Greek People Turn Out to Refuse Merkel’s ‘Tough Path’


Police try to disperse protesters during (Reuters/Grigoris Siamidis)

Greek protesters came out in full force in the streets of Athens today as German Chancellor Angela Merkel came and went to discuss further “painful” budget cuts the country will now endure to win favor with EU bankers. Modest estimates put the number of anti-austerity, anti-Merkel protesters at 50,000, who marched throughout the city, some facing clashes with riot police throughout the day.

In Merkel’s first visit to Greece since its debt crisis erupted three years ago, she met with Prime Minister Antonis Samaras to finalize a $17.45 billion austerity program including pay cuts, tax hikes and slashed pensions

Meanwhile, protesters who filled Syntagma Square across from Parliament held signs that read “You are not welcome, Imperialisten Raus” (Imperialists out) and “No to the Fourth Reich.” Police fired teargas and stun grenades into the increasingly restless crowd who chanted anti-austerity slogans, while Samaras welcomed Merkel as a “friend” of Greece.

Merkel has continually pushed for the extreme austerity measures in the recession torn country before the Troika of the European Union, International Monetary Fund and European Central Bank (EU-IMF-ECB) will give a $38.8 billion installment of bank bailout loans as well as a pending second bailout of $173 billion.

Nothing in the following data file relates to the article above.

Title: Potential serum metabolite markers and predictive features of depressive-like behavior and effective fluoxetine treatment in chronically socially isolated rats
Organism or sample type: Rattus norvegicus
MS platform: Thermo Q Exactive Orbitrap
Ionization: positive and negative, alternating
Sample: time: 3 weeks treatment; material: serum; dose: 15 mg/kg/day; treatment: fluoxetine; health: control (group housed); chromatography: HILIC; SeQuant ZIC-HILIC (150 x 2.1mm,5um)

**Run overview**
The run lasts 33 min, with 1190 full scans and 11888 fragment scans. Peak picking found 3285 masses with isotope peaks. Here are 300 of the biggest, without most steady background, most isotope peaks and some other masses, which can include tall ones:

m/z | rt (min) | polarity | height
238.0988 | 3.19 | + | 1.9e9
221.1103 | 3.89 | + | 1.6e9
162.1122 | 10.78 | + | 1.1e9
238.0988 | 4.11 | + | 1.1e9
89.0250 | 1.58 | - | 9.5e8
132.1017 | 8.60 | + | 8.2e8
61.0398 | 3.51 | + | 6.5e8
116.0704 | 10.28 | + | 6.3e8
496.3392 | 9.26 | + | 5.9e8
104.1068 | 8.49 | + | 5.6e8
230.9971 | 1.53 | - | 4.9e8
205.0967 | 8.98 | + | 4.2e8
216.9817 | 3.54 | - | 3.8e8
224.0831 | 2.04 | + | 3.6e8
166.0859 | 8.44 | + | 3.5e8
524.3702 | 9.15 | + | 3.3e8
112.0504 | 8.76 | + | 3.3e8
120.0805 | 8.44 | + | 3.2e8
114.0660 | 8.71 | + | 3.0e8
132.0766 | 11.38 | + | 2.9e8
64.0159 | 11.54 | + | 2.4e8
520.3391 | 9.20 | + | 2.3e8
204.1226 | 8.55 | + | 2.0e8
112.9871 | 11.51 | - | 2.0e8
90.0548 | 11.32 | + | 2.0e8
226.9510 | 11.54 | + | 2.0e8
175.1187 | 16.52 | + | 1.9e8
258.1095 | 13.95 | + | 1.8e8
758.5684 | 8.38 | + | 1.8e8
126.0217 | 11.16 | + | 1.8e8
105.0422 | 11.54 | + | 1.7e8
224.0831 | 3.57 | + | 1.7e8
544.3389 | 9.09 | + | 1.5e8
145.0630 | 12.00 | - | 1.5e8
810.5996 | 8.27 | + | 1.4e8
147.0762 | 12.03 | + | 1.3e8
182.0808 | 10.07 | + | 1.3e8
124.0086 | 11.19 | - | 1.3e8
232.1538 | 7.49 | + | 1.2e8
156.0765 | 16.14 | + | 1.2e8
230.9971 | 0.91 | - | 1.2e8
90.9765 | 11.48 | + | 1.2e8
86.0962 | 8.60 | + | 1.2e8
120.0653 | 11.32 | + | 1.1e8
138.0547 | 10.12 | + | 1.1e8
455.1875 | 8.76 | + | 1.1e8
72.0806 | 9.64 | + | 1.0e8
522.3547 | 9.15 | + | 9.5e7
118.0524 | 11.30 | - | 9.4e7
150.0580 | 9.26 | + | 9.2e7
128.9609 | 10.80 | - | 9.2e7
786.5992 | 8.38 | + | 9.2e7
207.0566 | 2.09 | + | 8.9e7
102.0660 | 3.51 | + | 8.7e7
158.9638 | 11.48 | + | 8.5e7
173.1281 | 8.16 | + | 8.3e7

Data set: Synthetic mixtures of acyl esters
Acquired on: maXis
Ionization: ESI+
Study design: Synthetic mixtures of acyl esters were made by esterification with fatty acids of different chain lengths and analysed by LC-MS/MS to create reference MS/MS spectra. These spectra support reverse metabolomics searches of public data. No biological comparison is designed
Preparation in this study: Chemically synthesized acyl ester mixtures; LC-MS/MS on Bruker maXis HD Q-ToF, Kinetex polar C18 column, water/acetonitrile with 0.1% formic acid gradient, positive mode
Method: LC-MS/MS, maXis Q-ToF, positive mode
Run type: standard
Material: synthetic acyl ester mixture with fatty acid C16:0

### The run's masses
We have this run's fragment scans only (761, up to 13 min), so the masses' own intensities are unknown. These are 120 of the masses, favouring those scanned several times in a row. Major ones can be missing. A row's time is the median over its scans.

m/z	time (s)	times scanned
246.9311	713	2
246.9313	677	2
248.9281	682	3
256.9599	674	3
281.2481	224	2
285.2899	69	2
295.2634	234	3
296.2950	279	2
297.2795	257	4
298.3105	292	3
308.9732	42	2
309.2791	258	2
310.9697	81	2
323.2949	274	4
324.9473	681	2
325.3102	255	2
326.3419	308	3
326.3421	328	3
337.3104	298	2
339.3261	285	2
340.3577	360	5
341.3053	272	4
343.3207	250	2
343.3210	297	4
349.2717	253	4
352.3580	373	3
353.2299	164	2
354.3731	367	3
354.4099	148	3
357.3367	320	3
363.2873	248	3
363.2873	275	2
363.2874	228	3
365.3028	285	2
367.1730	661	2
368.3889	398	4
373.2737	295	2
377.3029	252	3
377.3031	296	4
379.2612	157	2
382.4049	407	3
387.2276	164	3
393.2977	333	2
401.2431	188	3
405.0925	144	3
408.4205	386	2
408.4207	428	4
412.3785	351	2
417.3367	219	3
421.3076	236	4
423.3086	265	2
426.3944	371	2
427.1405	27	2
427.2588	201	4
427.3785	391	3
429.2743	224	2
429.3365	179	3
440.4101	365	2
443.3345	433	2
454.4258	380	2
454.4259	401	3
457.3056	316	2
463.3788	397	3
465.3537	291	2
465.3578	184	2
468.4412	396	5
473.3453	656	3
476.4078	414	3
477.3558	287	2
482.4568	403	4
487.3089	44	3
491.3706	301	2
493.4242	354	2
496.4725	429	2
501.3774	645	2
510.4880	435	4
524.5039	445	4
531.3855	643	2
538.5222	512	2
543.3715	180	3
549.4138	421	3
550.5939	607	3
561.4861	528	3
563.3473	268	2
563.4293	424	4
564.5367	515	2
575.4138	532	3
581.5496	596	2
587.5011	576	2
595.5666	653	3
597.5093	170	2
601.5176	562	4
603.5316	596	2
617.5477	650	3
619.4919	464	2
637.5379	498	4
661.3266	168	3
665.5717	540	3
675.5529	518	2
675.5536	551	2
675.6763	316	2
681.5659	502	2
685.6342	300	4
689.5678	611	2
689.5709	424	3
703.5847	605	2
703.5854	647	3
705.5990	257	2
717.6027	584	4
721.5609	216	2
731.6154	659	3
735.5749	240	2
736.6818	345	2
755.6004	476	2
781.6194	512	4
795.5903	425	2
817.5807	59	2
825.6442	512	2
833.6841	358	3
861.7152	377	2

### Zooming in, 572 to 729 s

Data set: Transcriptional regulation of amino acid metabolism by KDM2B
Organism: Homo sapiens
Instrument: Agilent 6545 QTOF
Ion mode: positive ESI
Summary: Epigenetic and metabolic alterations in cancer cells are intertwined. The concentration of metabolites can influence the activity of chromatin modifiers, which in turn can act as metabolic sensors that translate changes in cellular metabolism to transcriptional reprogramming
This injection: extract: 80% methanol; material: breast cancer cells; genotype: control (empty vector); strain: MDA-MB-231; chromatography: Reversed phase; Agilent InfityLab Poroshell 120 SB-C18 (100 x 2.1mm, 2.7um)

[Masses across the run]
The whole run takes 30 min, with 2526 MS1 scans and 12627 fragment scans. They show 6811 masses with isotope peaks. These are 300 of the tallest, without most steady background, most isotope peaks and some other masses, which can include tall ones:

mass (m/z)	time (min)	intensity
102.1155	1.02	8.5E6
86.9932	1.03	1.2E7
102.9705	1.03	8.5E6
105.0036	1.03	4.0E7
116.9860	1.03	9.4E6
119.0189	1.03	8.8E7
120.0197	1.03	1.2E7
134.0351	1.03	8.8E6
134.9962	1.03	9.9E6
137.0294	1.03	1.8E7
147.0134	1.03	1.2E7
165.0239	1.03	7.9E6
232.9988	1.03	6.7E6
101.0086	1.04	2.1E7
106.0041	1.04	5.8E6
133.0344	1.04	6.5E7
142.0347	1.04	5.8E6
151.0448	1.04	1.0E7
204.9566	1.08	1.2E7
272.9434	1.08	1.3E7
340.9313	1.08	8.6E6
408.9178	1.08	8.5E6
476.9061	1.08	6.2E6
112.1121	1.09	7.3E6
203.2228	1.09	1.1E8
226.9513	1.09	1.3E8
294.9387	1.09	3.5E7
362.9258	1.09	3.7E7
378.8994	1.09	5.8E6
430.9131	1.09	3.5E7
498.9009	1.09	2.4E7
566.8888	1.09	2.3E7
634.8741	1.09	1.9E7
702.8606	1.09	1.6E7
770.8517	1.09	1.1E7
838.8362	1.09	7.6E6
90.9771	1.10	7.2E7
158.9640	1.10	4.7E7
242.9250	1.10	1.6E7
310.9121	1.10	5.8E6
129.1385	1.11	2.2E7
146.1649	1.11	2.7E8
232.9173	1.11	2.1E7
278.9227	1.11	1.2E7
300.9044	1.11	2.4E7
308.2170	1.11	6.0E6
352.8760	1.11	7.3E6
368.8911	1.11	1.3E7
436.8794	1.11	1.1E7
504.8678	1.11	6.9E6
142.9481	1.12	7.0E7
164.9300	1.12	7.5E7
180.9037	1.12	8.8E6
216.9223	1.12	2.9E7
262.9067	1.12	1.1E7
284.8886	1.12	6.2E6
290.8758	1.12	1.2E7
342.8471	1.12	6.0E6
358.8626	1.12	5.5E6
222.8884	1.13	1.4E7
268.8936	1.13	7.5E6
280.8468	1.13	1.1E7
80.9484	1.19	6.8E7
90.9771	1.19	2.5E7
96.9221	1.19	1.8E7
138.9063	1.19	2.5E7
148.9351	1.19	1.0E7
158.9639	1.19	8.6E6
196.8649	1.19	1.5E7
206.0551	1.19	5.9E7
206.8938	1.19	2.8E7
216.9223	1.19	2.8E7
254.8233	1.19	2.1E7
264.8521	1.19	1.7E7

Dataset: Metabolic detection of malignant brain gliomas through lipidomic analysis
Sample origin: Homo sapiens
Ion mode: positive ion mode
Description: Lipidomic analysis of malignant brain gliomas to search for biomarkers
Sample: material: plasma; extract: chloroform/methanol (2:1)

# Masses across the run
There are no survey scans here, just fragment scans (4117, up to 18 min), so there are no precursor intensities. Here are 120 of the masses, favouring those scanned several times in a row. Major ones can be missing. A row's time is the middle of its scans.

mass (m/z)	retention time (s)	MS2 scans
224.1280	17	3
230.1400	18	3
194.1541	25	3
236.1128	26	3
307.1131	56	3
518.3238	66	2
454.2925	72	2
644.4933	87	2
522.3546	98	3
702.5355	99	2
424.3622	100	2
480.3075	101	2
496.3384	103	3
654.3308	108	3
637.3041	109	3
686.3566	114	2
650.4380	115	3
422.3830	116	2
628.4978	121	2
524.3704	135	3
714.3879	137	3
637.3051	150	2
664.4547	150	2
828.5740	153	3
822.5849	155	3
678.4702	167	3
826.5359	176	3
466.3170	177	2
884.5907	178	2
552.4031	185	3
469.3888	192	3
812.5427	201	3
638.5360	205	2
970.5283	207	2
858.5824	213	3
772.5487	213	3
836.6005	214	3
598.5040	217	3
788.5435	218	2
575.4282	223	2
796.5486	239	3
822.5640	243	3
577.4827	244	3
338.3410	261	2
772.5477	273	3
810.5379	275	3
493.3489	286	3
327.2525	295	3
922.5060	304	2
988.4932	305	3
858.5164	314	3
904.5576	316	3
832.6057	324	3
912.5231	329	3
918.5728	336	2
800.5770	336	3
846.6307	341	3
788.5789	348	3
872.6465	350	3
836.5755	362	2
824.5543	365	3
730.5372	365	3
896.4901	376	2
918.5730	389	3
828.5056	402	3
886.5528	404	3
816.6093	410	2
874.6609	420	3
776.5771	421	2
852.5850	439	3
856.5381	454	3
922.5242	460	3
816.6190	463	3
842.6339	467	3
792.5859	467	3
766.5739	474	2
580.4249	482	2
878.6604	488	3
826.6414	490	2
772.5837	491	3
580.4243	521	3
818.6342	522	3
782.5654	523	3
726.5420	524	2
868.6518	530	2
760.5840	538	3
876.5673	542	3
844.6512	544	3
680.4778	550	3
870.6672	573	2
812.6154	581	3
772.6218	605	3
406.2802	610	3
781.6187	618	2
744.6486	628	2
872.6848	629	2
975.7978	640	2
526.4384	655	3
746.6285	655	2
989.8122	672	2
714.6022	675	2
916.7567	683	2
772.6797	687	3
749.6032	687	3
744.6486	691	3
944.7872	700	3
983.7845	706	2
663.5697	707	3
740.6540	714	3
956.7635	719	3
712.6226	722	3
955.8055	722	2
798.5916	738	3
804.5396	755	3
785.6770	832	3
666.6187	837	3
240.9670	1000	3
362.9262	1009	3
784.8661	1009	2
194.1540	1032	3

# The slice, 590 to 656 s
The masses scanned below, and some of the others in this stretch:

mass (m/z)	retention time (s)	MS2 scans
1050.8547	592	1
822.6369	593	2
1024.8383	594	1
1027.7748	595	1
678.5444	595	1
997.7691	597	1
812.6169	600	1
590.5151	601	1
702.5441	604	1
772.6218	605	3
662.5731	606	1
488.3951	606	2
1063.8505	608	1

Merkel stated today, “I am deeply convinced that this tough path is worth it and Germany wants to be a good partner.” And Samaras added, “The Greek people are bleeding right now, but they are determined to win the battle of competitiveness.”

Speaking to the rally in Syntagma Square, Alexis Tsipras, leader of the major opposition Coalition of the Radical Left (SYRIZA) said, “Merkel is here to support the ‘Merkelites’ of Greece: Samaras, Venizelos and Kouvelis,” Tsipras said. He added that, “The Europe of peoples will triumph over the Europe of memorandums and barbarism…The democratic tradition of Europe will not allow a European people, the Greek people, to become a guinea pig of the crisis and to turn Greece into a vast social graveyard.”

As the protest grew throughout the day clashes between protesters and police lead to at least 30 protester injuries and about 300 arrests, police said.

Some 7,000 police officers were deployed for the six-hour visit, including anti-terrorist units and rooftop snipers.

Riot police arrest a demonstrator during clashes in front of the parliament in Athens,

Tuesday, Oct. 9, 2012. (AP Photo/Nikolas Giakoumidis)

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